February 16, 2012
Total time: 3 hours Servings: 4 to 6 1 1/2 pounds stewing beef, cut into large chunks Salt and pepper 2 tablespoons olive oil 1 onion, coarsely chopped, plus ½ cup minced onion, divided 1/4 cup brandy 6 cups water 3 large beef bones (any kind will do) 2 to 3 beef bouillon cubes 3 carrots, cut in rounds 2 chayote squashes, peeled, seeded and cut into large pieces 3 zucchini, washed and cut into large pieces 4 ears of corn (fresh or frozen)
September 16, 2009
Total time: 3 hours, 15 minutes plus 2 to 2 1/2 hours cooking time for the spinach. Servings: 8 Note: Adapted from Got Kosher? Provisions. The original recipe includes osbana, a homemade sausage, in place of the kosher smoked andouille. 3 pounds fresh spinach leaves 3 cups olive oil 2 quarts water 1/2 pound navy beans, large if possible, preferably soaked overnight 2 large onions, finely diced 6 cloves garlic, minced 6 fresh mint leaves, or 3 teaspoons dried mint 1 stick cinnamon, or 1/8 teaspoon ground 1 teaspoon freshly ground black pepper 1 calf's foot, optional 1 pound boneless beef shank, cut into 3- to 4-ounce pieces, or beef cheeks (use 3- to 5- ounce cheeks, depending on your preference)
October 21, 2013 |
The Foster Farms salmonella outbreak this month has underscored the importance of cooking and handling poultry properly. Now attention is turning to beef because of a little-known practice called mechanical tenderization. To soften a cheaper grade of beef, producers machine-puncture meat with a row of needles or blades that break up tough muscle fibers. The punctures are too small to recognize with the naked eye. While the process can tenderize the toughest cuts, it raises the risk of food-borne illness because it can potentially deliver bacteria deep into the center of the beef where it's harder to cook off. Since 2003, the Centers for Disease Control and Prevention has reported five outbreaks of potentially fatal E. coli 0157:57 due to mechanically tenderized beef.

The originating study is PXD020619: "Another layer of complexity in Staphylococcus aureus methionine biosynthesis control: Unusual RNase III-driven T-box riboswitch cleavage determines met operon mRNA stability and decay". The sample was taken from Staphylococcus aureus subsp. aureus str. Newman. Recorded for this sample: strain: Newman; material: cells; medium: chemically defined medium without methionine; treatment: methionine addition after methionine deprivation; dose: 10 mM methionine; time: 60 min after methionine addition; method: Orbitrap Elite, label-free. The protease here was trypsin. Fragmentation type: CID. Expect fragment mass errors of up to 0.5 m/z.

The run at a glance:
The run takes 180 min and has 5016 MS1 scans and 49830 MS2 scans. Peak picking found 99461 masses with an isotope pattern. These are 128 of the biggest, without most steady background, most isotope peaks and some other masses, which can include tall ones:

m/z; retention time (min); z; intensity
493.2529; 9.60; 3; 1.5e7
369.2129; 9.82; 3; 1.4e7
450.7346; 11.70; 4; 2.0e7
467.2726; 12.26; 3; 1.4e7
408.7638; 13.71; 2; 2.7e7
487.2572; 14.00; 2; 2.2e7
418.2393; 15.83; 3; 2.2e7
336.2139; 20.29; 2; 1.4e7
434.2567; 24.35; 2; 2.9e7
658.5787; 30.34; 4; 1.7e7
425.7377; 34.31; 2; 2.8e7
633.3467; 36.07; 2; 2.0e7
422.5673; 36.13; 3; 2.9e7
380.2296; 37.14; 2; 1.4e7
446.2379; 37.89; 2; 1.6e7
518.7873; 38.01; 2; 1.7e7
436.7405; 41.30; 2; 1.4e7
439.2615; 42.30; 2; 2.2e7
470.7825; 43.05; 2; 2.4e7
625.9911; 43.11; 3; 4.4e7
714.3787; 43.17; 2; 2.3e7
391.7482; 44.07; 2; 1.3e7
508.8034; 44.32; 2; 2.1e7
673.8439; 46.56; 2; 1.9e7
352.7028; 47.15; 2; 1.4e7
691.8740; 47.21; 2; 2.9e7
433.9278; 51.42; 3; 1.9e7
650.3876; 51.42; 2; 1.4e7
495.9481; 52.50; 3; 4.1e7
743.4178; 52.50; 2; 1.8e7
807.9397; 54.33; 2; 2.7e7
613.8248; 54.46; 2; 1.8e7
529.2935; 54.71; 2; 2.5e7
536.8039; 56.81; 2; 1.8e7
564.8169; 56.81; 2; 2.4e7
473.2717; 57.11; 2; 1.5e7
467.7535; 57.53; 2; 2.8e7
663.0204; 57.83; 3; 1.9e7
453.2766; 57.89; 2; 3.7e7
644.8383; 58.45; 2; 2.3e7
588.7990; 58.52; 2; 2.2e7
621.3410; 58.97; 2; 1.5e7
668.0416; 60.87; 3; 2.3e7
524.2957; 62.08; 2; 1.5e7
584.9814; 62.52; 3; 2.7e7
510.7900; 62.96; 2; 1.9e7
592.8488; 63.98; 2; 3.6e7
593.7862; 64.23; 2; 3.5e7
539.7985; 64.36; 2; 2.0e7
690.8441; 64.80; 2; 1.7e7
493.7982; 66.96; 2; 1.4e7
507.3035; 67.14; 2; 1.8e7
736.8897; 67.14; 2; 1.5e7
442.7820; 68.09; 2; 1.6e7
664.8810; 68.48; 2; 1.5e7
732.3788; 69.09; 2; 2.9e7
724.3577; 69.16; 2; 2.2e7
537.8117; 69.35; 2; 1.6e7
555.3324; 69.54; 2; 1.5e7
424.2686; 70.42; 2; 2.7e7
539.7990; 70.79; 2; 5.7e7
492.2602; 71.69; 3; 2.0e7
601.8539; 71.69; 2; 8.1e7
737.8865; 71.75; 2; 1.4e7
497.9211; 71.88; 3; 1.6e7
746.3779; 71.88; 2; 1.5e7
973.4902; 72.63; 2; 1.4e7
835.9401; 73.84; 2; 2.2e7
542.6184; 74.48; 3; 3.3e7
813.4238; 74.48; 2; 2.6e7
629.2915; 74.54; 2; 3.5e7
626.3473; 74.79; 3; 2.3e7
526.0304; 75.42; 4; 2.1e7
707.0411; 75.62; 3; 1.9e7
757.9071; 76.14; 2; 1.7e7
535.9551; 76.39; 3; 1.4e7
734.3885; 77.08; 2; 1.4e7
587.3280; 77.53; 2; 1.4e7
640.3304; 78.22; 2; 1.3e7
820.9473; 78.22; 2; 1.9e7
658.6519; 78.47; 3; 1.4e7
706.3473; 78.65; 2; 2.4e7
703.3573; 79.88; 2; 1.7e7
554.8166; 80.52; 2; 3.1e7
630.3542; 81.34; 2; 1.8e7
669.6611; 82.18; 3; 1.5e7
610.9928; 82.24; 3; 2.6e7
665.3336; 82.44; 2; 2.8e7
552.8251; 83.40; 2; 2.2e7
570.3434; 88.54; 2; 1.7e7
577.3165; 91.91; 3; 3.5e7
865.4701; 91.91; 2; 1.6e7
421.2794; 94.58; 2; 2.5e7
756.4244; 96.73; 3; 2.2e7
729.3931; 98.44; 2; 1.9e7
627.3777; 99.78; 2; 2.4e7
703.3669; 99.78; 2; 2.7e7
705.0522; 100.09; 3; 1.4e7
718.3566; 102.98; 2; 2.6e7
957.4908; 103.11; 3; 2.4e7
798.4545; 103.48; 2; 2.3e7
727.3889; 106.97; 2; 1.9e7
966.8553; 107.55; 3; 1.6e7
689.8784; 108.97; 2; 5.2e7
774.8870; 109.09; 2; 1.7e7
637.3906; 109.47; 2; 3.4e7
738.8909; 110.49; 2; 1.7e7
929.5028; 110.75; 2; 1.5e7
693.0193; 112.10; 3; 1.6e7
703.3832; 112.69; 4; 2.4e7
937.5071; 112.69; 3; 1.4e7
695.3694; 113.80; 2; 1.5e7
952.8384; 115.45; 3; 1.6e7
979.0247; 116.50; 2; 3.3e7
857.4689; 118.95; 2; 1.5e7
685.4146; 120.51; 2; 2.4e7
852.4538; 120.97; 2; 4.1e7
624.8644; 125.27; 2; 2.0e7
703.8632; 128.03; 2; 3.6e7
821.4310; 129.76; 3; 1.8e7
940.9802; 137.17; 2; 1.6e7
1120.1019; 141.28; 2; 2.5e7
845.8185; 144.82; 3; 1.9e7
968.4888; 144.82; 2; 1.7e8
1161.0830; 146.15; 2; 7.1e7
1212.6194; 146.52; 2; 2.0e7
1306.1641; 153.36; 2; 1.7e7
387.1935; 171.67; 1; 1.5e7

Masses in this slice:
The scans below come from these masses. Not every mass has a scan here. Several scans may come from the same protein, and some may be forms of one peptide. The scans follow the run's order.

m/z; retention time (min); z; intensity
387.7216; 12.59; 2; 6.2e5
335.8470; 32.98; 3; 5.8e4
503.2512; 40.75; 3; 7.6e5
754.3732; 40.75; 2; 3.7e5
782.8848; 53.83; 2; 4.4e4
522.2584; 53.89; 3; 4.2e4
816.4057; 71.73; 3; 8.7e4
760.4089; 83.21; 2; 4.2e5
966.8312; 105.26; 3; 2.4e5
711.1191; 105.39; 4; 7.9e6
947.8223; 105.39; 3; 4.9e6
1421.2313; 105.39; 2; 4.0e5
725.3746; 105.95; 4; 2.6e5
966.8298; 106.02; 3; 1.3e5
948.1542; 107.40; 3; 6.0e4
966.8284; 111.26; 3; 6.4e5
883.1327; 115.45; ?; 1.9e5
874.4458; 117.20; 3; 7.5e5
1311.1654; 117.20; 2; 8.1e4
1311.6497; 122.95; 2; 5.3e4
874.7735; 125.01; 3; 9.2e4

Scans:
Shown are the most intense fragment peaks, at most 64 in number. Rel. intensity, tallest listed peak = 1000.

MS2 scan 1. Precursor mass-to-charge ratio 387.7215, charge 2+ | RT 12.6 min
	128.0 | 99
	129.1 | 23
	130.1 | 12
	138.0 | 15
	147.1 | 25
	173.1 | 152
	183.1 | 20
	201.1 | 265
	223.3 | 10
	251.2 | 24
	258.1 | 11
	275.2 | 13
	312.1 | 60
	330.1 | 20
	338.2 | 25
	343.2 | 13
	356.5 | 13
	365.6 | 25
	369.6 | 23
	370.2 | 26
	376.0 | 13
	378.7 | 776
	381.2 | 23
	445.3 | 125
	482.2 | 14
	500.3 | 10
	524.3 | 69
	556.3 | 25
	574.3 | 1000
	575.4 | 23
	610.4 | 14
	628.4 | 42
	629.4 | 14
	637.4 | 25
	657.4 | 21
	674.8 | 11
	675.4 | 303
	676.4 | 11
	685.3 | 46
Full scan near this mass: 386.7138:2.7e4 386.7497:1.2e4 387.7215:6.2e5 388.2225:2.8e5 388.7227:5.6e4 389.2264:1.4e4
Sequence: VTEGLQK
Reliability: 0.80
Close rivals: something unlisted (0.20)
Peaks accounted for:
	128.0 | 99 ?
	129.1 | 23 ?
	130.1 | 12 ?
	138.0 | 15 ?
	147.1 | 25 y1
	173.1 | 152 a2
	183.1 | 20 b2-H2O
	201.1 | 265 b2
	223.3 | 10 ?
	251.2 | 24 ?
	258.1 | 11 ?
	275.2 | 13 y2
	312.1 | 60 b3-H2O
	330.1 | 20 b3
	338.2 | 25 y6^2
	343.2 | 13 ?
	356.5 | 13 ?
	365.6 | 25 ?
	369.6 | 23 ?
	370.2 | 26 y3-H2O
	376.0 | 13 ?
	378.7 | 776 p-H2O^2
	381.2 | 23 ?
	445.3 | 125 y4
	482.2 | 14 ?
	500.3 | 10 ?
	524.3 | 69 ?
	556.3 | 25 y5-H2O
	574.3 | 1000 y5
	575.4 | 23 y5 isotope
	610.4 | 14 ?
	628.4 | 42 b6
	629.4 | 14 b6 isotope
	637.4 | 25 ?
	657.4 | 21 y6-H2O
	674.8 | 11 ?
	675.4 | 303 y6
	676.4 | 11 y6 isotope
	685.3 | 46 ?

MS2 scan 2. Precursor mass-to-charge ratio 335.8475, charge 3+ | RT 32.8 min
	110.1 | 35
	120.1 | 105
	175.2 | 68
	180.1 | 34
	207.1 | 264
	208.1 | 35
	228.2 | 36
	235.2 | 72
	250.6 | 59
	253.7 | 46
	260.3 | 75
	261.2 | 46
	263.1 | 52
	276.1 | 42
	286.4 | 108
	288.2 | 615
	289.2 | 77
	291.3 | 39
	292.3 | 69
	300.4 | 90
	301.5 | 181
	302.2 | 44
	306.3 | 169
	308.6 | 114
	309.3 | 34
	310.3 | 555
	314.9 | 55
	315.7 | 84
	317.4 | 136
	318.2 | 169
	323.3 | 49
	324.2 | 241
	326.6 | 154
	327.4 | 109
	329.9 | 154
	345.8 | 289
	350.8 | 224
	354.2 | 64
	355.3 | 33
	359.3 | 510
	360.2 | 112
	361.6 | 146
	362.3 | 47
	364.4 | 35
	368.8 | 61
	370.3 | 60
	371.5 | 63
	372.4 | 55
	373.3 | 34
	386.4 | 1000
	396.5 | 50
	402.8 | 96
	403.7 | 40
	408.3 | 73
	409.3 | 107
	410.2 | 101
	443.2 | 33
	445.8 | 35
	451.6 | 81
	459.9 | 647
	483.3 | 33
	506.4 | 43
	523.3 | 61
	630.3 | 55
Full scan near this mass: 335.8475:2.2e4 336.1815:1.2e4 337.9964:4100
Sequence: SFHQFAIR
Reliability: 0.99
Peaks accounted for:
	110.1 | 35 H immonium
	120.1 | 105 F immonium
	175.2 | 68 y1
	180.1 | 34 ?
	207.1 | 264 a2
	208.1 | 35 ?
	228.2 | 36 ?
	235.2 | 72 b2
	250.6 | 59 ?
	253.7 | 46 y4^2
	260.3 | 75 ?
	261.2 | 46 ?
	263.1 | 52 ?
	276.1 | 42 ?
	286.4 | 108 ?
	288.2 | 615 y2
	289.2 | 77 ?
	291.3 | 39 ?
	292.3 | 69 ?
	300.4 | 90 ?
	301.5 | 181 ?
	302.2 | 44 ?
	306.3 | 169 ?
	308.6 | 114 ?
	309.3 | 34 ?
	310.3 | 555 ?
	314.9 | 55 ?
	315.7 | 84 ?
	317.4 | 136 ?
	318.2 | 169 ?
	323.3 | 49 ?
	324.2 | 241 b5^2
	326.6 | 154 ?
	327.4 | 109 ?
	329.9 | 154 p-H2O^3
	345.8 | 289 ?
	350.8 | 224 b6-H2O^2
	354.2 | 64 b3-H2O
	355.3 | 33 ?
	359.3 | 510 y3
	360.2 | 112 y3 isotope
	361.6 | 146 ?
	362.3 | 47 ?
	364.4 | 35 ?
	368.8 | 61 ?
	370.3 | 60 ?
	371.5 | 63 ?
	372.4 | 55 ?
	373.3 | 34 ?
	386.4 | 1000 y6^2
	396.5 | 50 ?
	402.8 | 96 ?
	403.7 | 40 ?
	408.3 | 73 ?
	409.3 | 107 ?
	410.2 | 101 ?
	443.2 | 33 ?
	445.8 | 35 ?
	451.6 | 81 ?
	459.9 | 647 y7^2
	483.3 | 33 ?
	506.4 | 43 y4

CALIFORNIA | LOCAL
February 18, 2008 |
The U.S. Department of Agriculture announced the largest beef recall in its history Sunday, calling for the destruction of 143 million pounds of raw and frozen beef produced by a Chino slaughterhouse that has been accused of inhumane practices. However, the USDA said the vast majority of the meat involved in the recall -- including 37 million pounds that went mostly to schools -- probably has been eaten already. Officials emphasized that danger to consumers was minimal. The recall applies to beef slaughtered at the Hallmark/Westland Meat Packing Co. since Feb. 1, 2006.
CALIFORNIA | LOCAL
January 3, 1989
By putting retaliatory tariffs on Common Market food imports, the Reagan Administration has called to public attention the fact that all American beef animals are treated with hormones (Part I, Dec. 28). Since these growth hormones are so dangerous for Olympic and teen-age athletes, my family doesn't want to ingest any of them--even second hand. We already know from reading The Times that the pollution in Santa Monica Bay has contaminated the fish and that much poultry contains poisonous salmonella.
January 28, 2013 |
Japan is loosening regulations on beef imports from the U.S. that had been in place for about a decade due to worries over mad cow disease. Once the biggest buyer of U.S. beef, Japan has agreed to allow imports of cows up to 30 months old, according to the Associated Press. Previously only meat from cows up to 20 months of age were allowed into the country. Lighter restrictions will be a boon for American meat exporters who had lost market share after Japan laid down safeguards following an outbreak of mad cow disease, or bovine spongiform encephalopathy, in 2003.